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RESULTS

GLYX-13 Produces an Antidepressant-like Response in Multiple Rat Models

As shown in Figure 1a, GLYX-13 (3–10mg/kg, IV) significantly reduced floating times in the Porsolt test 20–60min post dosing as compared with vehicle (F(5, 52)=2.4, P<0.05, Fisher’s PLSD post hoc test GLYX-13 3mg/kg, GLYX-13 10mg/kg, vs vehicle P<0.05). The positive-control ketamine (10mg/kg, IP), and fluoxetine (administered three times at 20mg/kg, SC), but not the negative-control GLYX-13 scrambled peptide, decreased floating times as compared with vehicle (F(3,30)=12.2, P<0.05; Fisher’s PLSD post hoc test ketamine, fluoxetine vs vehicle P<0.05, scrambled vs vehicle P>0.05). The sample sizes for each group were: vehicle (n=8), GLYX-13 1mg/kg (n=9), 3mg/kg (n=11), 10mg/kg (n=11), 32mg/kg (n=11), 56mg/kg (n=8), scrambled GLYX-13 3mg/kg IV (n=12), ketamine 10mg/kg, IP (n=7), fluoxetine 20mg/kg (three doses), SC (n=7).

Figure 1.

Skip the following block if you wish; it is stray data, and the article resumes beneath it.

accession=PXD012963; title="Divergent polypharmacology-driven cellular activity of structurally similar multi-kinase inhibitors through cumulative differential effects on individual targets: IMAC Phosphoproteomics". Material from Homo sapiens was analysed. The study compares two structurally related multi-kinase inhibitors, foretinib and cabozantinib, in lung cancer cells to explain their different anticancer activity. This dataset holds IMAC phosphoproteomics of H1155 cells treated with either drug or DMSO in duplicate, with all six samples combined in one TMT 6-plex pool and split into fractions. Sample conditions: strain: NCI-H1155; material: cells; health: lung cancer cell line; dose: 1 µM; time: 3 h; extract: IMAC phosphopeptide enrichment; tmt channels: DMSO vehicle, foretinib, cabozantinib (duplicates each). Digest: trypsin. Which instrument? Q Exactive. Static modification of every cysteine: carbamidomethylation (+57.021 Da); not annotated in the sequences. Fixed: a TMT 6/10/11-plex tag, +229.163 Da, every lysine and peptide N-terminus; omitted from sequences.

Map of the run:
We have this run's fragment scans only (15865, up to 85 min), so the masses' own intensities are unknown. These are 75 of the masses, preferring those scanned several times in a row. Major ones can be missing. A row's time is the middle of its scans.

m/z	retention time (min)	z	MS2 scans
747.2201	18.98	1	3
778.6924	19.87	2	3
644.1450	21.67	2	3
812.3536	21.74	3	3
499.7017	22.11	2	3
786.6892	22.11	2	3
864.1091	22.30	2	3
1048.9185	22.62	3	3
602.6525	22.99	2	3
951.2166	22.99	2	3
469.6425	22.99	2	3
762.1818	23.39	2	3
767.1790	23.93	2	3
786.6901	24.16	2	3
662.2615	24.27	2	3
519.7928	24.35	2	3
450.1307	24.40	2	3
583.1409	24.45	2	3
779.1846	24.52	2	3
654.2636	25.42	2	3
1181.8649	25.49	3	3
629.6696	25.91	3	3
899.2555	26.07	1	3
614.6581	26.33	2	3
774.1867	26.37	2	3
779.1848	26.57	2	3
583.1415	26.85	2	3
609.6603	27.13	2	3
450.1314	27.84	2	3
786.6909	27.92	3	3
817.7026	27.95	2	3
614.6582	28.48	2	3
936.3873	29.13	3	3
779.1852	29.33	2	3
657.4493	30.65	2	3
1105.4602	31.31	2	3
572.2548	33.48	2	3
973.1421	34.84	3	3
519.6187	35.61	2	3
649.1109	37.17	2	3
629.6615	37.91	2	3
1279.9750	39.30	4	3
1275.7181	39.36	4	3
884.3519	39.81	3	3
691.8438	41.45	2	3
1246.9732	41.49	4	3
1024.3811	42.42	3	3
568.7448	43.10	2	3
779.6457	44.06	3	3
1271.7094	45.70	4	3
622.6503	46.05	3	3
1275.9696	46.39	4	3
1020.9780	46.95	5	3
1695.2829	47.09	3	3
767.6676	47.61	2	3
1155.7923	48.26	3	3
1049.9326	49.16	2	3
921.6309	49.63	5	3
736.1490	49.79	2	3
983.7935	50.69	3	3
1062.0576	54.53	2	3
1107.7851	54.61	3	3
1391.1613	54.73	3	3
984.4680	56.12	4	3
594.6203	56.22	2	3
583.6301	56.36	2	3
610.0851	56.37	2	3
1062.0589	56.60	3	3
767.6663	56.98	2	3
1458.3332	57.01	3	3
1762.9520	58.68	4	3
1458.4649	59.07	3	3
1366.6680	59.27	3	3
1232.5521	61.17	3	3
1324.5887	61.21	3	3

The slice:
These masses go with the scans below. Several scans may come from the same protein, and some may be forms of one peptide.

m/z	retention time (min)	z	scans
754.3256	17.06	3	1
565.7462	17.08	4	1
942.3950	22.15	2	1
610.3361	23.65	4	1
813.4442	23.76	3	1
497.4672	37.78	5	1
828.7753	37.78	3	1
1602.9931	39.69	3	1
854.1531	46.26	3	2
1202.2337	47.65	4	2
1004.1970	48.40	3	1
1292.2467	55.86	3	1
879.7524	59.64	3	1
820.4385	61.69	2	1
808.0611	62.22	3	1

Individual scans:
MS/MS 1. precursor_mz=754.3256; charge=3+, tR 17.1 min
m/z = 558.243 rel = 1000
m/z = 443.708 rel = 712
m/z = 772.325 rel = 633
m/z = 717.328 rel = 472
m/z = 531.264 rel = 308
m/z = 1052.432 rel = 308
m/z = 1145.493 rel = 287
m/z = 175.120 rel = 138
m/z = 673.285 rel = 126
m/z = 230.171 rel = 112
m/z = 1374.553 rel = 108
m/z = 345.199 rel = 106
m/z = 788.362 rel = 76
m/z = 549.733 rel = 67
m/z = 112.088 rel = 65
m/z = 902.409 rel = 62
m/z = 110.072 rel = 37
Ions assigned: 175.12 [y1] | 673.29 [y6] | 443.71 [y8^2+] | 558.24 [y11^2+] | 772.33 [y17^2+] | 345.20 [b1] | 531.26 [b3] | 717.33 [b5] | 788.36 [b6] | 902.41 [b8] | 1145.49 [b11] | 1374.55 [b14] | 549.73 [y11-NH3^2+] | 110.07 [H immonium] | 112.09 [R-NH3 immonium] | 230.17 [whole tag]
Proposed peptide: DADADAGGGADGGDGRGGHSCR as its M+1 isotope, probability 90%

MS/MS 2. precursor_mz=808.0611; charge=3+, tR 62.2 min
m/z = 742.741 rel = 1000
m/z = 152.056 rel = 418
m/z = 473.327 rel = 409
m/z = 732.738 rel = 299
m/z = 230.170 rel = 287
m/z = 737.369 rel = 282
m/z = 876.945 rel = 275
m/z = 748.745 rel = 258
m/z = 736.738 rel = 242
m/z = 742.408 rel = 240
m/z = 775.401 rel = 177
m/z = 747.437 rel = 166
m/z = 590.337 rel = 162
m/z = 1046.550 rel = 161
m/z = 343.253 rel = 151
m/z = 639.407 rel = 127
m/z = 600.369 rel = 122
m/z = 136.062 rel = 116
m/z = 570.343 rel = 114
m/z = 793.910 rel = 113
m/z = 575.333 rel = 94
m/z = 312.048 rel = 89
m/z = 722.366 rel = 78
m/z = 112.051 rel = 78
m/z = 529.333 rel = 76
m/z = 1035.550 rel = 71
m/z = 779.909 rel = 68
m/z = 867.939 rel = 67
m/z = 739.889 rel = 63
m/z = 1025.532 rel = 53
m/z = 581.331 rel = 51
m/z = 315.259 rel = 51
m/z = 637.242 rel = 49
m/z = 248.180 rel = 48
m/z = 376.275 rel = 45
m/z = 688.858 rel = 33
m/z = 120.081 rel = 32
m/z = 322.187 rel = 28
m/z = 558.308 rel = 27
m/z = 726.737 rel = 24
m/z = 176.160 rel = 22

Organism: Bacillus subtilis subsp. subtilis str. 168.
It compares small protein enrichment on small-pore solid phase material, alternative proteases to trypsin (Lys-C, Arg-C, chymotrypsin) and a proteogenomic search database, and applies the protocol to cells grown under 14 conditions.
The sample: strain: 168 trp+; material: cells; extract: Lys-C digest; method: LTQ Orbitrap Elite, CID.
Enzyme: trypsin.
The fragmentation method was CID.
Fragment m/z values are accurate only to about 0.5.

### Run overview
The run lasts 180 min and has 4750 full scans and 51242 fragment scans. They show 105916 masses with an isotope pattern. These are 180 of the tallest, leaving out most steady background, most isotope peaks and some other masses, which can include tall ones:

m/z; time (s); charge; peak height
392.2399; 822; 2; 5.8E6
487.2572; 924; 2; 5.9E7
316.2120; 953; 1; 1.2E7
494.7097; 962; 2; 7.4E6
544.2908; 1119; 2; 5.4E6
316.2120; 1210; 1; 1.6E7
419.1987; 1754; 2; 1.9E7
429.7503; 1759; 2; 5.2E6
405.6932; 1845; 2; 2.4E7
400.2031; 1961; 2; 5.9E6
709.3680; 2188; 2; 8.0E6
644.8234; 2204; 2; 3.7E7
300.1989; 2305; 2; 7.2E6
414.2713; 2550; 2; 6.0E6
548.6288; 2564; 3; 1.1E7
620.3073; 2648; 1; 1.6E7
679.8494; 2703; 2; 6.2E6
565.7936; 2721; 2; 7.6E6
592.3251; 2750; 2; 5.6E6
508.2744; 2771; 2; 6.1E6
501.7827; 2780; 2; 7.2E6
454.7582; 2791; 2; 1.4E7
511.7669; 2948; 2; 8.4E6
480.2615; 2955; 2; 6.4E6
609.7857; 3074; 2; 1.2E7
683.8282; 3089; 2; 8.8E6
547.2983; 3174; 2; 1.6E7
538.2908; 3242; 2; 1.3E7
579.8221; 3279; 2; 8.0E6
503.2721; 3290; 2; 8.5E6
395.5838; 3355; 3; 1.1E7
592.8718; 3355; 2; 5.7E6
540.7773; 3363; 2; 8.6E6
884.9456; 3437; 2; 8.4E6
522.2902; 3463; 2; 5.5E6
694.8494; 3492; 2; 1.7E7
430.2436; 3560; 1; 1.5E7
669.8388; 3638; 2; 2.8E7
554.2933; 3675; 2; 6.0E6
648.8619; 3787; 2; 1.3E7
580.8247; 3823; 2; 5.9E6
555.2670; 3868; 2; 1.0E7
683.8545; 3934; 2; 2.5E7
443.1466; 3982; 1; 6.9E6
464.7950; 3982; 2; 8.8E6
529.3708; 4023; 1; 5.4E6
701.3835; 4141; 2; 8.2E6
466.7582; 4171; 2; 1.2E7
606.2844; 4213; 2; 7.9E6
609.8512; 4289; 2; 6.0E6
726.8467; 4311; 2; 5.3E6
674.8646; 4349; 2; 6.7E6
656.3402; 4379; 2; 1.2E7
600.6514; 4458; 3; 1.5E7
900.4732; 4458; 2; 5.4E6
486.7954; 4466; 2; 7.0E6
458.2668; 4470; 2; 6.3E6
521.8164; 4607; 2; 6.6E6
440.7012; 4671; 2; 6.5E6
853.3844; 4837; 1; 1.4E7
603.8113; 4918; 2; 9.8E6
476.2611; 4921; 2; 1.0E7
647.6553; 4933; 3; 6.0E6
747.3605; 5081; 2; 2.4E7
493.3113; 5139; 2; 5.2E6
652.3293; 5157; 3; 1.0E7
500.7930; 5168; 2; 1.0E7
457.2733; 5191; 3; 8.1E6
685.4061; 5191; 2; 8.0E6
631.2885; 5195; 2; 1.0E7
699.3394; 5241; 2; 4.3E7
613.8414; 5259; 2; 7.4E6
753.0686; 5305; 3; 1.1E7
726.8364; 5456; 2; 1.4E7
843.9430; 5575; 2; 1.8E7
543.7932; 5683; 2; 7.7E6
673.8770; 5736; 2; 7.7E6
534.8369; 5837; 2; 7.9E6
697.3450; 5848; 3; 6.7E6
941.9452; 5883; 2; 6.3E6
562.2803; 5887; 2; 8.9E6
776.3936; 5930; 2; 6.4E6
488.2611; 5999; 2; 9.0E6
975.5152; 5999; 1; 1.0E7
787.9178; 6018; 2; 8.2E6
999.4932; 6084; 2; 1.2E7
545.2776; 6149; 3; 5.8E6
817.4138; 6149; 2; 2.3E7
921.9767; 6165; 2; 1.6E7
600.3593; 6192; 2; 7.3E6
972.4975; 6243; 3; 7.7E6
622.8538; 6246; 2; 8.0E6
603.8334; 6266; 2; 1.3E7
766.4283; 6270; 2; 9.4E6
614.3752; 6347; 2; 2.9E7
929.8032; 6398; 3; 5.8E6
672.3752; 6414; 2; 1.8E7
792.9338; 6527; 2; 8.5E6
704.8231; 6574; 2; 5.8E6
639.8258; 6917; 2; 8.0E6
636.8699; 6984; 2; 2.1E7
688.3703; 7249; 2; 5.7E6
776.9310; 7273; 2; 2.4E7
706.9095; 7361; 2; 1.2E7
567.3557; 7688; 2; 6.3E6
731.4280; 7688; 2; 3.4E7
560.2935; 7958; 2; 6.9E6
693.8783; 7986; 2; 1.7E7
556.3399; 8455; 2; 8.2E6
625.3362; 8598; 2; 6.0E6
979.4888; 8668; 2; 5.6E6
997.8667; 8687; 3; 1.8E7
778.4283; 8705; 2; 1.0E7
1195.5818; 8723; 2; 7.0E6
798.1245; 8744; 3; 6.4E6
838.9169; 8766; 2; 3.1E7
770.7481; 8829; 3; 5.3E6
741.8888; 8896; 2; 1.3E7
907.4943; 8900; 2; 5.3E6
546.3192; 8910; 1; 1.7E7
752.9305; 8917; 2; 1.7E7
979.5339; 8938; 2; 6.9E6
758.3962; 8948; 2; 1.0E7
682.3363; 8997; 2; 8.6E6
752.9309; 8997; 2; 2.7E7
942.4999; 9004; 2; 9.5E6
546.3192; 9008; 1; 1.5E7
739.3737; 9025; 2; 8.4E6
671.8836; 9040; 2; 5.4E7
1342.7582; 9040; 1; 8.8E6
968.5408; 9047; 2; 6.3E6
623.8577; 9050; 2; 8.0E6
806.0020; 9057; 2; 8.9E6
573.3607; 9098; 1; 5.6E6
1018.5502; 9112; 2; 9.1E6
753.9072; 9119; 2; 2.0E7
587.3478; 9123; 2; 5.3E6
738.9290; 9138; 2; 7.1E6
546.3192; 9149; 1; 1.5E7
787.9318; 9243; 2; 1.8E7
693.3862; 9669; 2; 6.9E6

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GLYX-13 produces an antidepressant-like effect in multiple rat models of depression. (a) Mean±SEM floating time in the rat Porsolt test in 2–3 month-old Sprague Dawley rats treated with GLYX-13 (TPPT-NH2; 1–56mg/kg, IV), scrambled GLYX-13 (PTTP-NH2; 3mg/kg, IV), ketamine (10mg/kg, IP), fluoxetine (20mg/kg, SC), or sterile saline vehicle (1ml/kg, IV) 30–60min before testing, or (b) GLYX-13 (3mg/kg, IV), ketamine (10mg/kg, IV) or fluoxetine (20mg/kg, SC) or saline vehicle-treated rats tested 24h post dosing. (c) Mean±SEM latency to eat in the novelty induced hypophagia (NIH) test in rats dosed with GLYX-13 (3mg/kg, IV), ketamine (10mg/kg, IV) or saline and tested 1h post dosing. (d) Mean±SEM escape failures in the footshock-induced learned helplessness test in 2–3-month-old male SD rats dosed with GLYX-13 (3mg/kg, IV), fluoxetine (20mg/kg, SC), or sterile saline vehicle (1ml/kg IV; tail vein) 24h before testing. Naïve control animals did not receive pre-shock or injection before LH testing. N=7–21 per group. *P<0.05 Fisher's PLSD post hoc test vs vehicle.